Galway Advertiser 2000/2000_05_18/GA_18052000_E1_075.pdf 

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Galway Advertiser 2000/2000_05_18/GA_18052000_E1_075.pdf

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Icons images of t h e Divine
con 2000, a unique exhibition of sacred art from the Orthodox Christian tradi I tion will be opened by Archbishop Gregorios, Greek Orthodox Archbishop of "-^Thyateira, Great Britain, and Ireland, Sunday May 2 1 in Galway [Cathedral. T h e exhibition will continue until M a y 26, allowing as m a n y people las possible to view these extraordinarily beautiful images of the divine. The exhibition is being hosted by the Bishop of Galway, Rev Dr James jMcLoughlin, Very Rev Dr Ireneu Cracinn, of the Greek Orthodox Church in [Ireland, and the Bishop of Tuam, Achonry and Killala, the Rt Rev Dr Richard ;Henderson. Archbishop Gregorios will be in Galway from Sunday May 21 to Tuesday May {23. On Monday evening at 7.15pm he will take part in a solemn procession around jthe Cathedral in which the icons will be carried, an ancient tradition in the Orthodox Church. Everyone is warmly invited to join in the procession of the icons, which will culjmuiate inside the cathedral as the procession makes its way to the high altar. On Tuesday May 23 Dutch iconographer Solrun Ness, who will be launching her book Theology of Symbolism of Icons in Keohane's Bookshop later in the week, will give a lecture on her book's theme at St Nicholas Collegiate Church at 8.00pm. -

What is an icon?

A n icon (from G r e e k eikon ) is a religious image, usually p a i n t e d in egg t e m p e r a on w o o d , w h i c h is v e n e r a t e d a s a m e a n s of elevating t h h e a r t , m i n d , a n d i m a g i n a t i o n t o t h a t of w h i c h it is a n i m a g e . I n t h Greek and Russian O r t h o d o x C h u r c h icons have always occupied position of e n o r m o u s significance in b o t h public w o r s h i p a n d p r i v a t devotion. In the O r t h o d o x C h u r c h , the tradition OF icon painting is extremely ancient. Later writings actually trace it back to the Evangelist St Luke wh lis said to have painted Mary from the life, holding the Christ child. Given [this exalted original, artists took up this particular image, k n o w n as t h Panagia ('the all-holy o n e ' ) , and ensured that, down through the centuries it became one of the best-known and most venerated icons. Our Lady o Perpetual Succour, an icon seen in many Irish churches, belongs T this tra O dition OF the Panagia.

O t h e r p o p u l a r icon t h e m e s included the a u g u s t i m a g e of C h r i s t a Pantocrator; here we have Jesus depicted not, as became increasingly th case in Western religious art, as the human figure O the teacher but as th F second person of the Trinity in his role as the creator of the universe Images of key episodes from the Bible and from popular religious tradition (eg, the crucifixion, the resurrection, the ascension, the death of the Virgin were also very popular, as were images of saints and angels. The icon artists were, for the most part, anonymous, although the names of some of the most famous of them, such as the Russian artist Andre Rublev, whose icon of the Trinity has become one of the best known icons in the West and is often reproduced, are known. It is important to realise that an icon is not simply a painting. This marks an important difference between Orthodox and Western Catholic religious art. In the West, the purely artisuc values of the religious painting or sculp ture claimed a greater degree of autonomy, and the personality of the artist Giotto, Michelangelo, Raphael, da Vinci - also was accorded a recognition largely absent in the Orthodox tradition.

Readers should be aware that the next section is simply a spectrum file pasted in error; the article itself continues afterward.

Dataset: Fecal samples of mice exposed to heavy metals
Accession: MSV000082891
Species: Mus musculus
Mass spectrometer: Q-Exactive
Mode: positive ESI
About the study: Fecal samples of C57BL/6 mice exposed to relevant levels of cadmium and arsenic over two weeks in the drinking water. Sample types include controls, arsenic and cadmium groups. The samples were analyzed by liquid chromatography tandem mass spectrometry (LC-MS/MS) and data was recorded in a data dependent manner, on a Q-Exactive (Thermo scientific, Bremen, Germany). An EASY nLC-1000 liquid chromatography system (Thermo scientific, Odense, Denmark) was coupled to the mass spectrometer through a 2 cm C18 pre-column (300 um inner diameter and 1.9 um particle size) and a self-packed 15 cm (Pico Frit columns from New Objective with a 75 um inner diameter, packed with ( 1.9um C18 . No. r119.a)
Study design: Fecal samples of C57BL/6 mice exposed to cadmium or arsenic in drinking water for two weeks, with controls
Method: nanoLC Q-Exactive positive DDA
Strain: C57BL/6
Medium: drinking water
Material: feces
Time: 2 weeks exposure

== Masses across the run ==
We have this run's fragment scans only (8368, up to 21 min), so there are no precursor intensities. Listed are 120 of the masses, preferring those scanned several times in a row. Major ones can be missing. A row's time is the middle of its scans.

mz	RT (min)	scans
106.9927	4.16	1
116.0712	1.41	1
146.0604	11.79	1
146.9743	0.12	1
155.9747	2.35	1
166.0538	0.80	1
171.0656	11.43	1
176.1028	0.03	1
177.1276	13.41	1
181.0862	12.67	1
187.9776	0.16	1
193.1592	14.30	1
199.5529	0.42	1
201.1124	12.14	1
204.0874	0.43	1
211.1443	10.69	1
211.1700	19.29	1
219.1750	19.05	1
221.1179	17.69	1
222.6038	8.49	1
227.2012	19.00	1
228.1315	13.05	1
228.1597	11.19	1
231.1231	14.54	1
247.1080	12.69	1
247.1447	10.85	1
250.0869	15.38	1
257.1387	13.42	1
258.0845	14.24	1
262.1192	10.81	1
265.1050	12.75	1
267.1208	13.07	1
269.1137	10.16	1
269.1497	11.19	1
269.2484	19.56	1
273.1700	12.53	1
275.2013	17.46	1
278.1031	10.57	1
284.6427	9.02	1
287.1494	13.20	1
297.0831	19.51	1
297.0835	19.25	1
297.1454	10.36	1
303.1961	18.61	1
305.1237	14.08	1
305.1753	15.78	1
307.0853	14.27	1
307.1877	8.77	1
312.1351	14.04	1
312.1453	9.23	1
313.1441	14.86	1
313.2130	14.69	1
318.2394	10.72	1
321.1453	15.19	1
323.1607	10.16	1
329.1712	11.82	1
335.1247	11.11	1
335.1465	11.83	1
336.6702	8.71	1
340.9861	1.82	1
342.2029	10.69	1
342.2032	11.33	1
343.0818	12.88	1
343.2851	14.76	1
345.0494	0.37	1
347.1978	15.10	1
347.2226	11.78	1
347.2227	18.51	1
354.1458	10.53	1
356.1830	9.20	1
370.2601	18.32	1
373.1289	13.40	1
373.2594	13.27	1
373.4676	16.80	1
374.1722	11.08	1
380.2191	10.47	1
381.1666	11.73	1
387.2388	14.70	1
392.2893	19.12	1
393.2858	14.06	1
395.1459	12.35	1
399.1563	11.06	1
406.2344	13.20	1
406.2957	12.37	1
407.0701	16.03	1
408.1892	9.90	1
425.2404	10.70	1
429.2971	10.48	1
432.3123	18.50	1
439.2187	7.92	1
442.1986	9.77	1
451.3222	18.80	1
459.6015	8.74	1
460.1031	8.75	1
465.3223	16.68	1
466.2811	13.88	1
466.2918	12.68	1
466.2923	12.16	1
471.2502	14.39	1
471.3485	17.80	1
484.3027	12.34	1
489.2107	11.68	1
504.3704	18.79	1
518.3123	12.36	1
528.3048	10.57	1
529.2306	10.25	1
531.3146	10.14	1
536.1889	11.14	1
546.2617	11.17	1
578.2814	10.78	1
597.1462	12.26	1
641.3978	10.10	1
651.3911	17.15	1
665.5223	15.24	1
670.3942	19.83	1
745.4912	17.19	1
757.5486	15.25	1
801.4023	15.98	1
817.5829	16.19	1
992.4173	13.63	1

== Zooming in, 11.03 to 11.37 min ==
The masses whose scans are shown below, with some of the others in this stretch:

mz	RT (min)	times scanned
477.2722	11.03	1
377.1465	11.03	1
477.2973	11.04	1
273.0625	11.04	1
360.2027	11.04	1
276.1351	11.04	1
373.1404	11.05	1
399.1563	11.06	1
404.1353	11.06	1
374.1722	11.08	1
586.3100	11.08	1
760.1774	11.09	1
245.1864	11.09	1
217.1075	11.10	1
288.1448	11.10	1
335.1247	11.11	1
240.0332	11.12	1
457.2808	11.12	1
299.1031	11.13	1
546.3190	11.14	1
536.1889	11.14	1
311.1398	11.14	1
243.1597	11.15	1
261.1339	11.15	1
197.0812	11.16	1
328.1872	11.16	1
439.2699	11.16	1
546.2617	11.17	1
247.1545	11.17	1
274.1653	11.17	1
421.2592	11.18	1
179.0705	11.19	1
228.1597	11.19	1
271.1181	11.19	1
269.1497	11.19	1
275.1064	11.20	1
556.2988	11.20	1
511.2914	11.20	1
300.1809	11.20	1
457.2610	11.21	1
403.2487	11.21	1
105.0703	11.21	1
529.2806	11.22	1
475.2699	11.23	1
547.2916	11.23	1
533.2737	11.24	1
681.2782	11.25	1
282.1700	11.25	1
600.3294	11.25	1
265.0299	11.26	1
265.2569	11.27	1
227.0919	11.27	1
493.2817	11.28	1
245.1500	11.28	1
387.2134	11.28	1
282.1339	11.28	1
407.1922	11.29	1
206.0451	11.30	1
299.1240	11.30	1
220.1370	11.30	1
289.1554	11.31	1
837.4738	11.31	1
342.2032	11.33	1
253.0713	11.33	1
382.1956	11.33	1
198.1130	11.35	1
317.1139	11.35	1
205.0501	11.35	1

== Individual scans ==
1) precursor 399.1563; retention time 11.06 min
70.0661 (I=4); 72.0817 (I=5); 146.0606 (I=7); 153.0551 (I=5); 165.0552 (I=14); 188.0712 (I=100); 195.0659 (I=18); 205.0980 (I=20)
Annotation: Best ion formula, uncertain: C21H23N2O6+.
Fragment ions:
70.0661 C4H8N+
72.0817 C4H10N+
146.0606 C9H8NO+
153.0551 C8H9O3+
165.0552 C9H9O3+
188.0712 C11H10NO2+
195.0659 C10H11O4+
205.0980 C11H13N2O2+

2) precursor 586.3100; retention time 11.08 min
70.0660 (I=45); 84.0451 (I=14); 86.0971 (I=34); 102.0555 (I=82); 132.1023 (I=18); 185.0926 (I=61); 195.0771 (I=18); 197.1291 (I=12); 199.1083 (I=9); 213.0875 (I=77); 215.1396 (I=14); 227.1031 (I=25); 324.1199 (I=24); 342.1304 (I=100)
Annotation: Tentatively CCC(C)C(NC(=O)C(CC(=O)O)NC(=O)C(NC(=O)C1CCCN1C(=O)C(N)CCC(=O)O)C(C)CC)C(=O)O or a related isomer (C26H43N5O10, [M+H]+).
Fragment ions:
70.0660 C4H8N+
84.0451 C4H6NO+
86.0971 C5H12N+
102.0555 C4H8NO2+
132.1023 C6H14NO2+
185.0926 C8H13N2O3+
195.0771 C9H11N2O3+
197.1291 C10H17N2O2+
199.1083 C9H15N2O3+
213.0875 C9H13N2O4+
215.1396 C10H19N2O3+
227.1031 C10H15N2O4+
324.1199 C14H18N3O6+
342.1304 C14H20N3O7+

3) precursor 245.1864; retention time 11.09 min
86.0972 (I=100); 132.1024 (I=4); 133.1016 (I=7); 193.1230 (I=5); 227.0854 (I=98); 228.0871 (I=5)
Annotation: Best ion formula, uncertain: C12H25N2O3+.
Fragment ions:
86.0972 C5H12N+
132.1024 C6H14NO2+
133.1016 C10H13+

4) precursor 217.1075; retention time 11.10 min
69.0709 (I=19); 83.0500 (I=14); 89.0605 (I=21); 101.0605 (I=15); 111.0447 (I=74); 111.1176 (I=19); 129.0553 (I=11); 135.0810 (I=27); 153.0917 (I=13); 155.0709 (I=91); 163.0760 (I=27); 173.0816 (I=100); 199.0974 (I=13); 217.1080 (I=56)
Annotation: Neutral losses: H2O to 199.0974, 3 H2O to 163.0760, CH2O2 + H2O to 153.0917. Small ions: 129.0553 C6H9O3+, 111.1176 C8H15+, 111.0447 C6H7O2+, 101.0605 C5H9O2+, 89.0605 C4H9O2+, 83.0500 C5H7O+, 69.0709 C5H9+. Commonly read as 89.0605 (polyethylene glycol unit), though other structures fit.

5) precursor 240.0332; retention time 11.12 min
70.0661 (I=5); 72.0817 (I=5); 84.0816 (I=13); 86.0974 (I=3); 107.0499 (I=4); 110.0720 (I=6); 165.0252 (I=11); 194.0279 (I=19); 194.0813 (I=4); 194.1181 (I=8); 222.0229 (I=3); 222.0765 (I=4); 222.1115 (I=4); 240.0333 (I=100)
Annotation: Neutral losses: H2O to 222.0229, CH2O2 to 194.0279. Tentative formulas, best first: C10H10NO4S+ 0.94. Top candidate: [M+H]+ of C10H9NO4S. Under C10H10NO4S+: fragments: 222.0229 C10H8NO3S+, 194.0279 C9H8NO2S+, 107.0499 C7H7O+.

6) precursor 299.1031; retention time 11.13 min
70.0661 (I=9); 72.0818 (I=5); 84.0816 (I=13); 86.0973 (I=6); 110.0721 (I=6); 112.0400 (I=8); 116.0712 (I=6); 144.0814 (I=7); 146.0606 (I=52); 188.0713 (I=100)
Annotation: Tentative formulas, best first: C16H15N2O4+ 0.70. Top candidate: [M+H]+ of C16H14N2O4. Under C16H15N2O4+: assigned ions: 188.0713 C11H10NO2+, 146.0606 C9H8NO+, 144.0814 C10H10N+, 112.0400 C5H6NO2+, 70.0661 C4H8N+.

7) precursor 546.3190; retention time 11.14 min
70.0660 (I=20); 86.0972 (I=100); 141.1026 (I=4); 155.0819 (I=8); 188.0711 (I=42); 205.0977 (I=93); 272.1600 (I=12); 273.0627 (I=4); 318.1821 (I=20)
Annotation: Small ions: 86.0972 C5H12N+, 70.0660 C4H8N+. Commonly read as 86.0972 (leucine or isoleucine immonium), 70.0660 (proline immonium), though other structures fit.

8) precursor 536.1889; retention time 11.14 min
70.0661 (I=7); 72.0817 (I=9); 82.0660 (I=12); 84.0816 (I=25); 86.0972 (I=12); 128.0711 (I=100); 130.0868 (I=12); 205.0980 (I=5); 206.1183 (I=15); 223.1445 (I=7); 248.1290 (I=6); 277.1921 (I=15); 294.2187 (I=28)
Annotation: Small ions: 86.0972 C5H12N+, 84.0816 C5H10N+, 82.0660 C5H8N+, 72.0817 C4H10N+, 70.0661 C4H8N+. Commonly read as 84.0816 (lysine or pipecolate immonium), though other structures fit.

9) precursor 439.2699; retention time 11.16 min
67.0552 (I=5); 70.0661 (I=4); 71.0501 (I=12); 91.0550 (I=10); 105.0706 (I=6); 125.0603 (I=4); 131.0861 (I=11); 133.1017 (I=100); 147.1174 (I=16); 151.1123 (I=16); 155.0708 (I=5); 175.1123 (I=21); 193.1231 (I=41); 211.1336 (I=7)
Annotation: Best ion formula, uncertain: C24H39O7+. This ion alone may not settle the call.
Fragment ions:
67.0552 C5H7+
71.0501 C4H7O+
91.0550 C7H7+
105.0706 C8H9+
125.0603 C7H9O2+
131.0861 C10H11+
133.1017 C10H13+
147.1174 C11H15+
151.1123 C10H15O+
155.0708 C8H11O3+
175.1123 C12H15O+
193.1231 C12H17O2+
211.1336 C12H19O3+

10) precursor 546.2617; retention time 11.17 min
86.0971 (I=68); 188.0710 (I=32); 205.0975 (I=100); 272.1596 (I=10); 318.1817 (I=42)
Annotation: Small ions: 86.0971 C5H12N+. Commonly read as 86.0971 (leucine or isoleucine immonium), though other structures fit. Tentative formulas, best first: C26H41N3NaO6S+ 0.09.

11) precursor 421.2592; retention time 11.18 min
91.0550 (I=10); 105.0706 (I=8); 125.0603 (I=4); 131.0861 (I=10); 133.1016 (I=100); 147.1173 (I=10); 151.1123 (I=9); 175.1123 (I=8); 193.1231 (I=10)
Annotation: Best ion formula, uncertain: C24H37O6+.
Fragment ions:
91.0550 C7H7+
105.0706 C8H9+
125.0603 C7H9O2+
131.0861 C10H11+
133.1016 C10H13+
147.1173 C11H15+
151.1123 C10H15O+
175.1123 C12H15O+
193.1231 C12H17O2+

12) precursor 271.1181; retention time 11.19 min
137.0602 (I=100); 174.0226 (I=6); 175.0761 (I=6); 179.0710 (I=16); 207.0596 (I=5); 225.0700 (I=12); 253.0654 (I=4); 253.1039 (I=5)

Here it was the artist who sublimated his artistry to the religious functio jthe icon performed. Everything to do with the icon - the flat style, the indif jference to naturalistic depiction of character or scenery, the unquestionabl J 'holy' aura it presents - marks these images off from the Western artisu tradition. For the icon was - and is - a midpoint between the world of the sense and the world of the spirit. The great theologian of the Greek Orthodo Church, St John of Damascus, explained it as follows: The world of the senses mirrors the world of the spirit and from image of things we can see, we rise to the spiritual originals which we cannot se T h e great exemplar of this view of reality is the Incarnation of Christ, i which the supreme spiritual reality entered the world of the senses. Thu visible images - icons - of Christ incarnate help to guide us towards th divine. From this, the c o n c l u s i o n can be further d r a w n , that such i m a g e s whether they are of Christ, Mary, the saints or the angels - are worthy great reverence because of what they are images of. To put it in more mo e m terminology, an icon is an interactive medium between this world an the other. There has been an increasing appreciation a m o n g art historians of th artistic quality of many of the finest icons, which has often been instrume tal in preserving t h e m from destruction by anti-religious ideologies lik Soviet C o m m u n i s m . Yet, in the end, an icon is a religious image with a sp cific religious function; to dismiss this as irrelevant, as some historians d is as ignorant as it is insulting to those for whom the icon is the means b which the believer "is guided through matter by our spiritual eyes toward the prototype that we render... honour."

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 Galway Advertiser 2000 / 2000_05_18